Ecology is a highly complex topic. It is defined as the science and sustainable development of the interrelation between living organisms and their environment, viz. the set of beliefs of nature’s balance.
Over the past few years, several books discussing ecological issues have flushed the commercial market. Although some of their opinions vary and are speculative, it seems they agree in a number of key points based on official calculations. On the other side, artists, writers, designers, and engineers publicly deal with ecological challenges through art, writing, and production.
Undoubtedly, a leading role for this development plays the United Nations Conference on Environment and Development (UNCED), called The Earth Summit, which was held in Rio de Janeiro in 1992. By reinforcing the Agenda 21, an international ground for sustainability was laid. Since then, its consideration has gained more importance and publicity in governmental and everyday life areas as well as in many research fields.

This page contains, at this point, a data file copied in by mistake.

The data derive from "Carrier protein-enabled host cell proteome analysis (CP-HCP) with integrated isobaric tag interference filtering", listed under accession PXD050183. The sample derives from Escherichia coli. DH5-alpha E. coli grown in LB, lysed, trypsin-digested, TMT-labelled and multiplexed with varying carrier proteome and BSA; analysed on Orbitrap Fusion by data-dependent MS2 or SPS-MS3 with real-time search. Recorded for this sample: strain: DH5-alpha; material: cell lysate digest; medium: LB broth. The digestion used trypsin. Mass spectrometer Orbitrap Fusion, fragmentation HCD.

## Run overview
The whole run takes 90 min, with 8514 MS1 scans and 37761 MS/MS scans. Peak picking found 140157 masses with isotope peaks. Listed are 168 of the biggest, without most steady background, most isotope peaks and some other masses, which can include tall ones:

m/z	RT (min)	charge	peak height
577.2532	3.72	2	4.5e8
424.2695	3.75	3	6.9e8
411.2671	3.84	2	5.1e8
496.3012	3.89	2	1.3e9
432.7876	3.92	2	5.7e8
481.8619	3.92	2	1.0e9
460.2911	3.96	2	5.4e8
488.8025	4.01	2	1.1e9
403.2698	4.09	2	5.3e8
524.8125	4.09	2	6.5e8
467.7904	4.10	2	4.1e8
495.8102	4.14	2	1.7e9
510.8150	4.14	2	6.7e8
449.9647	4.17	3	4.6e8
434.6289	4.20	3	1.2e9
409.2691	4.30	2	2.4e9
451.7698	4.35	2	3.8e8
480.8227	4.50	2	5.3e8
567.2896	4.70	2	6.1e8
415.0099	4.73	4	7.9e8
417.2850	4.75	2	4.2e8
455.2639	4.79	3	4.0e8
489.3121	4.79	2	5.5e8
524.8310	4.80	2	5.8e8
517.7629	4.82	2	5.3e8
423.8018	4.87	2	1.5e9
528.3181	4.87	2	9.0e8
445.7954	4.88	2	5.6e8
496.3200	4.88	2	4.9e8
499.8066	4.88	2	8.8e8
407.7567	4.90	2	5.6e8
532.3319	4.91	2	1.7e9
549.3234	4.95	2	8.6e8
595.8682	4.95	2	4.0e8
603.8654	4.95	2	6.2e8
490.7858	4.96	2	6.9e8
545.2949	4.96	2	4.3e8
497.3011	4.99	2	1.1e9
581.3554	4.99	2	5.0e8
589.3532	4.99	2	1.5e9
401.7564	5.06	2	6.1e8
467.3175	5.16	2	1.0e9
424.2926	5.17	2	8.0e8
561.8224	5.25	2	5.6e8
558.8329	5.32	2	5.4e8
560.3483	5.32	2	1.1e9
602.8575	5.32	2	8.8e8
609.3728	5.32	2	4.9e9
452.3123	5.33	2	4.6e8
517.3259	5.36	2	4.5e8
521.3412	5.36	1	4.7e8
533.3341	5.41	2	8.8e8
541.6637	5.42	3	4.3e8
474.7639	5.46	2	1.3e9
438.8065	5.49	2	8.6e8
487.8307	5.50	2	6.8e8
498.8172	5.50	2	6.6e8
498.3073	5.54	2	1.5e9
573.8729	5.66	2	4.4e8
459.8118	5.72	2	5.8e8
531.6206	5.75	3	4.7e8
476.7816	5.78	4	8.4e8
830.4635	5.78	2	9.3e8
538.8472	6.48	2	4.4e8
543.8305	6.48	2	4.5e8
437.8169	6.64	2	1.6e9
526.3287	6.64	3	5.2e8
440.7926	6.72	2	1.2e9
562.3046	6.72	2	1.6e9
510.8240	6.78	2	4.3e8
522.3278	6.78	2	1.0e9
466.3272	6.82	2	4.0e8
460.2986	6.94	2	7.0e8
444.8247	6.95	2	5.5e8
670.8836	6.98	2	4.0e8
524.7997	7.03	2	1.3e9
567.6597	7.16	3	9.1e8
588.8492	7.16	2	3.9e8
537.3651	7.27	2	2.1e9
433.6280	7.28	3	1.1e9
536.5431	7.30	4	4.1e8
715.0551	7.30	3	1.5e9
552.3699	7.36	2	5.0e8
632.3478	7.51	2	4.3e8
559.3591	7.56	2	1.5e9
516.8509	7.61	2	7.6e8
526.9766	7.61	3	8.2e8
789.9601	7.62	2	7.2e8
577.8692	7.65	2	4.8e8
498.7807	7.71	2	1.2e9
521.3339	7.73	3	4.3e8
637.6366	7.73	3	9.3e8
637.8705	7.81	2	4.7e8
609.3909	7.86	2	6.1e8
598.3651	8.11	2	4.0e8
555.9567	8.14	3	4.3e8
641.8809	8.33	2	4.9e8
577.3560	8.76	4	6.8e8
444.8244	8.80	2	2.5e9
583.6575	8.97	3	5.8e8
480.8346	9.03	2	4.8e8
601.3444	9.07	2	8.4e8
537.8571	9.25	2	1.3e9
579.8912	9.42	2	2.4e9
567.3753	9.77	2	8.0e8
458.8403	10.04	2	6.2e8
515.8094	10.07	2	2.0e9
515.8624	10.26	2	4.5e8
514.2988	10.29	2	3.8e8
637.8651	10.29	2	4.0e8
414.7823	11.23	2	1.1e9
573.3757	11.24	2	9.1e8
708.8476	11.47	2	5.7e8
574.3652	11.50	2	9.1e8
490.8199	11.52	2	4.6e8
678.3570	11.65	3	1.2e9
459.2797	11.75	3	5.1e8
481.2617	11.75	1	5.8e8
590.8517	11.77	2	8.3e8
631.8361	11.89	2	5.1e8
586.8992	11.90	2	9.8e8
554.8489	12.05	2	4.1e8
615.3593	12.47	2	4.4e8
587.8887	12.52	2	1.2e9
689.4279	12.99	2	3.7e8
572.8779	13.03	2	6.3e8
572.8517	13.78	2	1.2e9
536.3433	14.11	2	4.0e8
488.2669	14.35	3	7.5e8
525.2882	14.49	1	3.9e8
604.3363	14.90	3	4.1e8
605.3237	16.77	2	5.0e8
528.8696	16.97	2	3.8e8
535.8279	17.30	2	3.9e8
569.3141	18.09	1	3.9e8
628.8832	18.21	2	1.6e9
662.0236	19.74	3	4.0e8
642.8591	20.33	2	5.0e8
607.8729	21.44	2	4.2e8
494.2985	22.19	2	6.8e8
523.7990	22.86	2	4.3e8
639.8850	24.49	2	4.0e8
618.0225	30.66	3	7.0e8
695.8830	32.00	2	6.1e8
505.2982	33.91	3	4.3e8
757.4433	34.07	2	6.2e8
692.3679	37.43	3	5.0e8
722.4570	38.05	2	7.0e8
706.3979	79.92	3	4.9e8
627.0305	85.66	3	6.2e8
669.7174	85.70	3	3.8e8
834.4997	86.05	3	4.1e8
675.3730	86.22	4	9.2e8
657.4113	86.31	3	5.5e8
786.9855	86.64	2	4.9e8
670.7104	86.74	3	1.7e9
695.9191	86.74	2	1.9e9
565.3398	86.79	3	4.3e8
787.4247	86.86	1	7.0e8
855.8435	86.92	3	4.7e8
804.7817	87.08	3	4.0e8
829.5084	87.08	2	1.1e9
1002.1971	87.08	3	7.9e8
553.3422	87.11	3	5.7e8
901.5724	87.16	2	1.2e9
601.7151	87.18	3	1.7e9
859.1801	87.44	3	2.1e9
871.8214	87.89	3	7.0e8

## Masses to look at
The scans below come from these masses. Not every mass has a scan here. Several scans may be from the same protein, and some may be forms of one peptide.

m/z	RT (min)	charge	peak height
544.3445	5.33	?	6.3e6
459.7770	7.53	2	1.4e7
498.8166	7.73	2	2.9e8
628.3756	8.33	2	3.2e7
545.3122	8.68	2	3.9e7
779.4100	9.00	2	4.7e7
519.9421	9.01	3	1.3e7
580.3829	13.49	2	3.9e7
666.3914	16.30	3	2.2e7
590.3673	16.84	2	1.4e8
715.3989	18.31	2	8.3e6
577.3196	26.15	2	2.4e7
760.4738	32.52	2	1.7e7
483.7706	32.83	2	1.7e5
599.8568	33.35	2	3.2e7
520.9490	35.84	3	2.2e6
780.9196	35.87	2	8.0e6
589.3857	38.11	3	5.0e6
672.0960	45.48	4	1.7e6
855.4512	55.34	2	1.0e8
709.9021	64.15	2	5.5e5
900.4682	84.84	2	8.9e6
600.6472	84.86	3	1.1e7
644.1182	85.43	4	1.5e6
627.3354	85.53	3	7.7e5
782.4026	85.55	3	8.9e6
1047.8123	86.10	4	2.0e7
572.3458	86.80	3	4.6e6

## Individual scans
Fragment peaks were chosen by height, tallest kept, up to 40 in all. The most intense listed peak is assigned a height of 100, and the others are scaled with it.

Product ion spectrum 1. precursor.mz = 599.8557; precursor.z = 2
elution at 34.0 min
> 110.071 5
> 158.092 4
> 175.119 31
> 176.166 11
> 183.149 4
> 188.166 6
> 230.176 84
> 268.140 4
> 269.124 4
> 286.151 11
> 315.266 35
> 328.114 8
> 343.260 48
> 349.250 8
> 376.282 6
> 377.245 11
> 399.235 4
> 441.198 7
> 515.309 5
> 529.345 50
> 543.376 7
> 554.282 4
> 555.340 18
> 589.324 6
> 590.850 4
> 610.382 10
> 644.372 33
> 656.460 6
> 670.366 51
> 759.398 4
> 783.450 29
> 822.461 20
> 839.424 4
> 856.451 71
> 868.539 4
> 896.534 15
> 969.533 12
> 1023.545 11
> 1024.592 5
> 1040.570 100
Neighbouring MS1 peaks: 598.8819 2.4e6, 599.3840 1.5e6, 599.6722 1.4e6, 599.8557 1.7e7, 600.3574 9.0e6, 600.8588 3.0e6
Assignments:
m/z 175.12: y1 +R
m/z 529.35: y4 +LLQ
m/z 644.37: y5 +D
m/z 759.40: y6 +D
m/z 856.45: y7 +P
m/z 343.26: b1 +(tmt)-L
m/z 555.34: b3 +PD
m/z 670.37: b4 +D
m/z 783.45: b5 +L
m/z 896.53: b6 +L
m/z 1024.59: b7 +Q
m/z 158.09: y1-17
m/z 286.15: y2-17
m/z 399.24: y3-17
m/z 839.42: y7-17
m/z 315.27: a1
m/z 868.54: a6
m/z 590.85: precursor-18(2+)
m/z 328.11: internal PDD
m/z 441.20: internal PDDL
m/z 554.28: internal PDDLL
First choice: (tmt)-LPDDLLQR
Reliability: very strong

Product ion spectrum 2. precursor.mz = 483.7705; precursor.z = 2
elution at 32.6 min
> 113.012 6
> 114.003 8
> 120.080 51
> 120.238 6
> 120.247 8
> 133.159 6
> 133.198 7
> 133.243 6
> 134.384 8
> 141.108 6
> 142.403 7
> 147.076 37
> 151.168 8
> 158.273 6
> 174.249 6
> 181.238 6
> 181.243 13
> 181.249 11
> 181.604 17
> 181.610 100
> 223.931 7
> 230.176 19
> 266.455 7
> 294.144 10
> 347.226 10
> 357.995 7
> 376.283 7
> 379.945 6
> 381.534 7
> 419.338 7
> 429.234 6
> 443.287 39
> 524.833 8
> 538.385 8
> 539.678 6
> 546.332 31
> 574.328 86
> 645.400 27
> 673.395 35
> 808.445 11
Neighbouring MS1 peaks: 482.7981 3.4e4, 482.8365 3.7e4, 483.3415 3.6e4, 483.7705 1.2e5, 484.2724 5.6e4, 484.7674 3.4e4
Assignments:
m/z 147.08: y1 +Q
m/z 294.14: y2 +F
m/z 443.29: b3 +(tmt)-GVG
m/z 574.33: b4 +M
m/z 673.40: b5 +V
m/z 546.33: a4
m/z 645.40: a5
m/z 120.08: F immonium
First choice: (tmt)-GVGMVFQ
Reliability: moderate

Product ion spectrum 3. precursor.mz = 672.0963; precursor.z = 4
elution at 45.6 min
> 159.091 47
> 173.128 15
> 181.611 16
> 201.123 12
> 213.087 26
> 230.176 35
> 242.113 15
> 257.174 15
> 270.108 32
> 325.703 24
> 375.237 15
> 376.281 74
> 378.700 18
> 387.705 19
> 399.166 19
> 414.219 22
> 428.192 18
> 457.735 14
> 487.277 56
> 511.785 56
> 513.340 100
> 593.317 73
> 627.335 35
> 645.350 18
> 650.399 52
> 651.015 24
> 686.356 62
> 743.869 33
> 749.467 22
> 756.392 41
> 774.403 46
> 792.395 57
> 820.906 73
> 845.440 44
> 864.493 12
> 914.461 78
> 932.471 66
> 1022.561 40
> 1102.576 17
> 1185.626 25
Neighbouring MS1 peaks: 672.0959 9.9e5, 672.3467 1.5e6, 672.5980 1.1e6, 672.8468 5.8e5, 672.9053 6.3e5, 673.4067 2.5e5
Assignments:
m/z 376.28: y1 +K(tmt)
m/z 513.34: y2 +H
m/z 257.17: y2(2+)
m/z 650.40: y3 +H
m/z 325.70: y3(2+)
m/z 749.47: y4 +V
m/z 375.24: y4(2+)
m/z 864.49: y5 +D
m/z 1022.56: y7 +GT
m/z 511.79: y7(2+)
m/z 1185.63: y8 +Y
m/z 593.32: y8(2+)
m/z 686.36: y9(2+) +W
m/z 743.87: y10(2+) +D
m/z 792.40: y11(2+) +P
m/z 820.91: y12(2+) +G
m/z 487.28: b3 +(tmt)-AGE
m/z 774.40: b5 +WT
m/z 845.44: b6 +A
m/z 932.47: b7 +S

While now politicians work on global agreements and the infusion of the agenda into the production sector to reach local areas, artists, writers, designers, and engineers explore their freedom and creativity decisively to achieve an ecological change for the better. Greatly, the constructive link between them has begun to gather momentum. The digital age has delivered more ideas and ways to accelerate this process.
With that, the 21st century is confronting massive decisions that will change ecological structures. Which direction the change will take is up to us. A change is inevitable, no matter what. It is impossible to predict if we will fully succeed in satisfying the earth’s needs, but we certainly have to commit to do so.